Matt Chapman and Jed Lowrie have also been outstanding, with on-base percentages over .350 and clubbing an inordinate amount of doubles and home runs. Rounding out the group are Marcus Semien, who leads the team in hits, and Jonathan Lucroy, a very decent hitting catcher who signed late in free agency for a bargain at $6.5MM for one year.
Unlike the rotation, this group has a good chance of maintaining this level of production for the remainder of the year.
Closing experience. That’s really all you need to know about this group.
Prior to the deadline, Oakland rostered a lot of solid relievers, plus Blake Treinen, who should be receiving some Cy Young Award votes this fall. But Lou Trivino has been almost as dominant, and Petit can eat up innings whenever needed.
Once the team began heating up and throwing themselves back in the Wild Card mix, they became buyers, acquiring Fernando Rodney (325 career saves) and Jeurys Familia (123).
With these additions, the A’s boast one of the best bullpens in the game. For the 2018 season, they’re 6th in ERA, which can likely continue to improve after their July additions. This group is well-rounded, with an assortment of pitchers entering their prime, as well as those with experience and consistency.
Manager Bob Melvin has it made, with a stable of pitchers that can fit almost any scenario.
You have to admit, ever since Moneyball came out, you’ve been silently rooting for the A’s, at least a little bit.
Beane puts a lot of heart and effort into his work and, oh yeah, their payroll is currently 28th in the league at just $79MM. Fans of the underdog should be rooting for the A’s over teams like the Dodgers (3rd in payroll at $194MM) and Red Sox (1st at $227MM).
Their roster is always so interesting to look at and is usually one where maybe only two-thirds are recognizable to fantasy baseball nerds such as myself. ESPN currently has them placed 5th in their most recent power rankings. However, they are likely to even out as the rest of the year goes on, possibly even coughing up a playoff spot down the stretch.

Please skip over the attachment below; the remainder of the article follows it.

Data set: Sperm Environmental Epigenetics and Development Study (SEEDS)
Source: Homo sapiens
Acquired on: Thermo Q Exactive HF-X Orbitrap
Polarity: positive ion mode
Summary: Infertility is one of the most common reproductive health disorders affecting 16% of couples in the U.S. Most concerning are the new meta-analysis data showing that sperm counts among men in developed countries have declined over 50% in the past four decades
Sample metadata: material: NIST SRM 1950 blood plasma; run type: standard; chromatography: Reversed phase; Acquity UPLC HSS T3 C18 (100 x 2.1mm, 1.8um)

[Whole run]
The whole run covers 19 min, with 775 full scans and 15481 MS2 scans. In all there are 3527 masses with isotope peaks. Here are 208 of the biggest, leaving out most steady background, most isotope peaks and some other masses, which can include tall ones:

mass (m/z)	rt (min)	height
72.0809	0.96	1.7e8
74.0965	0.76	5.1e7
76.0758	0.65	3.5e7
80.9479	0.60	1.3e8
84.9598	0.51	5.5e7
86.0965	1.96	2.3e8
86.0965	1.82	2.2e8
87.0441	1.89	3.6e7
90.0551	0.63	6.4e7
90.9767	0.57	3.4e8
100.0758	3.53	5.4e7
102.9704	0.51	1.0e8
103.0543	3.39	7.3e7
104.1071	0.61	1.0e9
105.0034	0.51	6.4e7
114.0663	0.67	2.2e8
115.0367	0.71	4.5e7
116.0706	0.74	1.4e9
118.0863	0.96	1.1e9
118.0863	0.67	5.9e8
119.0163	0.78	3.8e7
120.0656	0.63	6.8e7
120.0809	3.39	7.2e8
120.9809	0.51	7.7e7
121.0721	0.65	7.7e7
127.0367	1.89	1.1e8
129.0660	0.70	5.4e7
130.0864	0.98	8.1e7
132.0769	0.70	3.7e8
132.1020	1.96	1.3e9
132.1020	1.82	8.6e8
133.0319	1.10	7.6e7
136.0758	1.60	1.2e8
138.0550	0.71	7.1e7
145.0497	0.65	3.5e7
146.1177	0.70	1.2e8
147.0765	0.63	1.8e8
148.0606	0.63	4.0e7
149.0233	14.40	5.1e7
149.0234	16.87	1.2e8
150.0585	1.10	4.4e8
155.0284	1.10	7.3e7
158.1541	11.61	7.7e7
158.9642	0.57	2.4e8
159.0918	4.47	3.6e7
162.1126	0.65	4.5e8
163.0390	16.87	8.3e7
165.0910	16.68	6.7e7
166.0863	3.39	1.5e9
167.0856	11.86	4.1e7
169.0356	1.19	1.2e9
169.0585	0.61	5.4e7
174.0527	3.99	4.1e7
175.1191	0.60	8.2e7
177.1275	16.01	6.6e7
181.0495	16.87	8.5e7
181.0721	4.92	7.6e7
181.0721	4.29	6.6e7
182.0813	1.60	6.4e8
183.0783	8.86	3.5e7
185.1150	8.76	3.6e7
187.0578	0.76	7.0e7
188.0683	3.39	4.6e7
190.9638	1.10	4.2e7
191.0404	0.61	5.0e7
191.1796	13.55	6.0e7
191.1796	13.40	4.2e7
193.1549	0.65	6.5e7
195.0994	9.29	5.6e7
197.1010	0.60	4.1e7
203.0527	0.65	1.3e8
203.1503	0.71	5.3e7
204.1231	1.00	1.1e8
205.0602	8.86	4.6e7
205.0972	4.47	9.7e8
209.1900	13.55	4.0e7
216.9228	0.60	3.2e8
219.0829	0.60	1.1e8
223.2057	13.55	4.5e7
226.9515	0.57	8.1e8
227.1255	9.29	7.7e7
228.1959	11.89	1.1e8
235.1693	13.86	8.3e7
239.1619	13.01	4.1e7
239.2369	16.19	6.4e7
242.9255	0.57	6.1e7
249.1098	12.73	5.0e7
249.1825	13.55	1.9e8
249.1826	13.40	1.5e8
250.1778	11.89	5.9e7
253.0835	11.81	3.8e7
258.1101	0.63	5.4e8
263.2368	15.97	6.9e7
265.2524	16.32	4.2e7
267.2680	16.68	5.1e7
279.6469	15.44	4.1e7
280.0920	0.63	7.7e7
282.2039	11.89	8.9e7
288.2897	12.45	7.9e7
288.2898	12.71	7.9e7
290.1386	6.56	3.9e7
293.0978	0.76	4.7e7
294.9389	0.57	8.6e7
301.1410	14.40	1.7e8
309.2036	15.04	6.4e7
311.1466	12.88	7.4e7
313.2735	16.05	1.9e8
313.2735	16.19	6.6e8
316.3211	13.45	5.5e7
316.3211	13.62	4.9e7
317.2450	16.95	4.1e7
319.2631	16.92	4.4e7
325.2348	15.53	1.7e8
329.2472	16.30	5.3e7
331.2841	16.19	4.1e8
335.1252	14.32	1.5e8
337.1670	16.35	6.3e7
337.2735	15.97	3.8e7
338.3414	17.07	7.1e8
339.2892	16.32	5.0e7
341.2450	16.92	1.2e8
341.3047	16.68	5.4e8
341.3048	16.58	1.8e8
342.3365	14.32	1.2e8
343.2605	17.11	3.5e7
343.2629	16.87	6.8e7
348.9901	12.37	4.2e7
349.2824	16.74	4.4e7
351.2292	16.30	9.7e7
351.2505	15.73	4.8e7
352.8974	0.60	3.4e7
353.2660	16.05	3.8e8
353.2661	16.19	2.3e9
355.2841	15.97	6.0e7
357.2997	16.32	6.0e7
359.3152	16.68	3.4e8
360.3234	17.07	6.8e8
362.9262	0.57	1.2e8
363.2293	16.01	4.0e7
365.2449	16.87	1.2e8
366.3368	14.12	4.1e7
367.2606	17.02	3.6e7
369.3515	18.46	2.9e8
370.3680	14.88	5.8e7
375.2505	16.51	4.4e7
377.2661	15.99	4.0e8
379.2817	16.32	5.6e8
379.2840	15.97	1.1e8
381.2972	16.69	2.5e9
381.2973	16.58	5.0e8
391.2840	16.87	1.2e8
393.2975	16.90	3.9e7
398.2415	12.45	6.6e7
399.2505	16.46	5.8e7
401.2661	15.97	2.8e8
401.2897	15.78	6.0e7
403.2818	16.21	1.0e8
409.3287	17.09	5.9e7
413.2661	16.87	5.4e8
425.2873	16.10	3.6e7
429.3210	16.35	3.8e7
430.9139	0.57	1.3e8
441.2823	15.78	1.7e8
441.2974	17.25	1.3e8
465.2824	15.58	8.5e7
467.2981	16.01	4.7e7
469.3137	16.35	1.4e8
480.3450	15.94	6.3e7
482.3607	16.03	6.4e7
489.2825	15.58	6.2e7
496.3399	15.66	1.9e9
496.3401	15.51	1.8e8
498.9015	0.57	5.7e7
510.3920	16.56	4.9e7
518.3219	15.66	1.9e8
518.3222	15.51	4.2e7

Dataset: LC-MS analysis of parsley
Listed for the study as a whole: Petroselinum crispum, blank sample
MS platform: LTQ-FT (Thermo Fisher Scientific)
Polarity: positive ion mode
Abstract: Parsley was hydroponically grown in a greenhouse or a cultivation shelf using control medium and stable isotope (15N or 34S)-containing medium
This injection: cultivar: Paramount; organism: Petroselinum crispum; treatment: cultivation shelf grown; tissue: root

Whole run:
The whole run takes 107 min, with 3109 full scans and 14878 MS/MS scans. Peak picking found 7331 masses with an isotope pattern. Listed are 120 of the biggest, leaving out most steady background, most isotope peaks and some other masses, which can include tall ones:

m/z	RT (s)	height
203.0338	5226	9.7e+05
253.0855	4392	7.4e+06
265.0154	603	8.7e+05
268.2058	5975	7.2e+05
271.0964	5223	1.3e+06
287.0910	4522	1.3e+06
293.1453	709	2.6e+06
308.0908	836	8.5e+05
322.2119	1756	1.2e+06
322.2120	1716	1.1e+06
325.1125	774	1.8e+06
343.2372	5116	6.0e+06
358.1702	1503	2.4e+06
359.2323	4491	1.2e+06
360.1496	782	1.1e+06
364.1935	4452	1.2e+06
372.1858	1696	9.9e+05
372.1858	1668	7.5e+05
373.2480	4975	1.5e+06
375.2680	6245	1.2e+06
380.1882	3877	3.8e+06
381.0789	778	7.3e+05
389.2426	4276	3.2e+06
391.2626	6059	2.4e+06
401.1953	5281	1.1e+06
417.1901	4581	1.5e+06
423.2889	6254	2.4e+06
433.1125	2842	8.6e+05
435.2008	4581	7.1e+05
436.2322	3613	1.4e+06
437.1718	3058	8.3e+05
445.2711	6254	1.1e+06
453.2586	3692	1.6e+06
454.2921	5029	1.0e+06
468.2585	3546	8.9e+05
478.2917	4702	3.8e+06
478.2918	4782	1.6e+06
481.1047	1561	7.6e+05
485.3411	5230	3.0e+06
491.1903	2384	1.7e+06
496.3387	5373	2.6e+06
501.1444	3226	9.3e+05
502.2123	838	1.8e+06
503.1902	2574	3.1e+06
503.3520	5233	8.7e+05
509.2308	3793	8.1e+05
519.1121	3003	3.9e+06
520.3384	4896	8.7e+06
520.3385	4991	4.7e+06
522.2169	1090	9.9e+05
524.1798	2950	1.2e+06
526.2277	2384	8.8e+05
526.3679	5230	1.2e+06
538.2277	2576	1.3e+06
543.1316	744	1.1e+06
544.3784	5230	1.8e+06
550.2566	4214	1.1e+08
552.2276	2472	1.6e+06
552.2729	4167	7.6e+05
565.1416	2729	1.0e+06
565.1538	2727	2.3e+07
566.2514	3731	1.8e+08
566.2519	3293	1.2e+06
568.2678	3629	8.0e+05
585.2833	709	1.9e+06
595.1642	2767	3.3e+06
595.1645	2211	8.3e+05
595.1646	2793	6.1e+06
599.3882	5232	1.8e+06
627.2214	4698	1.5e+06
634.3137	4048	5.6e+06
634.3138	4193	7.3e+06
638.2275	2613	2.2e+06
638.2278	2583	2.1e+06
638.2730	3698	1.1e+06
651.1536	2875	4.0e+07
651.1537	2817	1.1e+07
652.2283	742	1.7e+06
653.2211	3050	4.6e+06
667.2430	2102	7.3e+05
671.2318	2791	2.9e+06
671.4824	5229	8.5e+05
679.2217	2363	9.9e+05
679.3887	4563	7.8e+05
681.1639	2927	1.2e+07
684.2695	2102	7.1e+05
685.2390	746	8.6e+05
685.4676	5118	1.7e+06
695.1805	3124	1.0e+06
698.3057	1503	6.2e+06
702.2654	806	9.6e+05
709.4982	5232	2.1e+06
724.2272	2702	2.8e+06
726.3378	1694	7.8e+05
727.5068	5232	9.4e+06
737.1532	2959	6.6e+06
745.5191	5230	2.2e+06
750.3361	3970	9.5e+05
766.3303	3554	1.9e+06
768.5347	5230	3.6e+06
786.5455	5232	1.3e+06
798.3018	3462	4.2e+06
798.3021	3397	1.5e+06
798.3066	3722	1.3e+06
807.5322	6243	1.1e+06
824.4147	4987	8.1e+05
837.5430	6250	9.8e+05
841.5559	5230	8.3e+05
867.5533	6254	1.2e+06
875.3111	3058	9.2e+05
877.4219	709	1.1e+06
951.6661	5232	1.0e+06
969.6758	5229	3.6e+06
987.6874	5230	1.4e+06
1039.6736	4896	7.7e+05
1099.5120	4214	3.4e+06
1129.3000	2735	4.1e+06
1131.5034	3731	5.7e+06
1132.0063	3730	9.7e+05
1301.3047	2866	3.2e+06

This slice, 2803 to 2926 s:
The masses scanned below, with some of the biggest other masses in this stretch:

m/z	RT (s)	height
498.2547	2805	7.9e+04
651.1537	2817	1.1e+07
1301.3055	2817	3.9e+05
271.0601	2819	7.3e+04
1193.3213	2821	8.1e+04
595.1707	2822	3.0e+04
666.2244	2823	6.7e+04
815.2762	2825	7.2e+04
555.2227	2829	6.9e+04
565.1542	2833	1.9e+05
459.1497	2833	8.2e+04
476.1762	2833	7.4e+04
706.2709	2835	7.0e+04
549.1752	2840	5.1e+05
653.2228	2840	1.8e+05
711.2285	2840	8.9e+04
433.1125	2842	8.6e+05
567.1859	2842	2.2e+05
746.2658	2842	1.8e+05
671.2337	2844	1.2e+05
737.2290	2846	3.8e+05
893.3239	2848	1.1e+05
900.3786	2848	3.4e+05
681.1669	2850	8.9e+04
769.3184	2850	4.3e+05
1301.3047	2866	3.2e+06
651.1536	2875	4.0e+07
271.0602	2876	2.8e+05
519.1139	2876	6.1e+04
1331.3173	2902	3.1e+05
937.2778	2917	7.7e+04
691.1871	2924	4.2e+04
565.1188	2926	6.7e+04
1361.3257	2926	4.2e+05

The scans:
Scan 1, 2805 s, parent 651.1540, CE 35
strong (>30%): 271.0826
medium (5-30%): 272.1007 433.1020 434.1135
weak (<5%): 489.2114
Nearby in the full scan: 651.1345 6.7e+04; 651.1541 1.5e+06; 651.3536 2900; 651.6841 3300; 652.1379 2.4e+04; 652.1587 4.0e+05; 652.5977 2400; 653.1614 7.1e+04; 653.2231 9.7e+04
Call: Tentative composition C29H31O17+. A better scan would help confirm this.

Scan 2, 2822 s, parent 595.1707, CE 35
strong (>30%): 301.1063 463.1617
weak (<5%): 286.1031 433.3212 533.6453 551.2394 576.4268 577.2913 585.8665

The Houston Astros are still the favorites to win the division, and with the return of Robinson Canó and James Paxton likely only missing two starts with a forearm bruise, Seattle is in decent position to make a run at the second Wild Card spot. They sit 3.5 games back and on paper and have a more talented roster than the A’s.
In reality, Oakland can’t keep this hot streak going forever. But they can’t afford to slip up or Seattle will catch up quickly. The two squads will face off in the second to last series of the year and whoever wins that series will likely be the team joining Houston in representing the AL West in the postseason.
If the A’s make the playoffs, it’s unlikely they’ll advance further than the divisional round. A team needs at least two dominant starting pitchers to have success in the playoffs and, unfortunately, the Athletics do not have one that fits the bill.
Alas, a baseball miracle is never out of the question and it would be nice to see the underdogs in green and gold make a run for it.
Will the A’s make a postseason run? Comment below.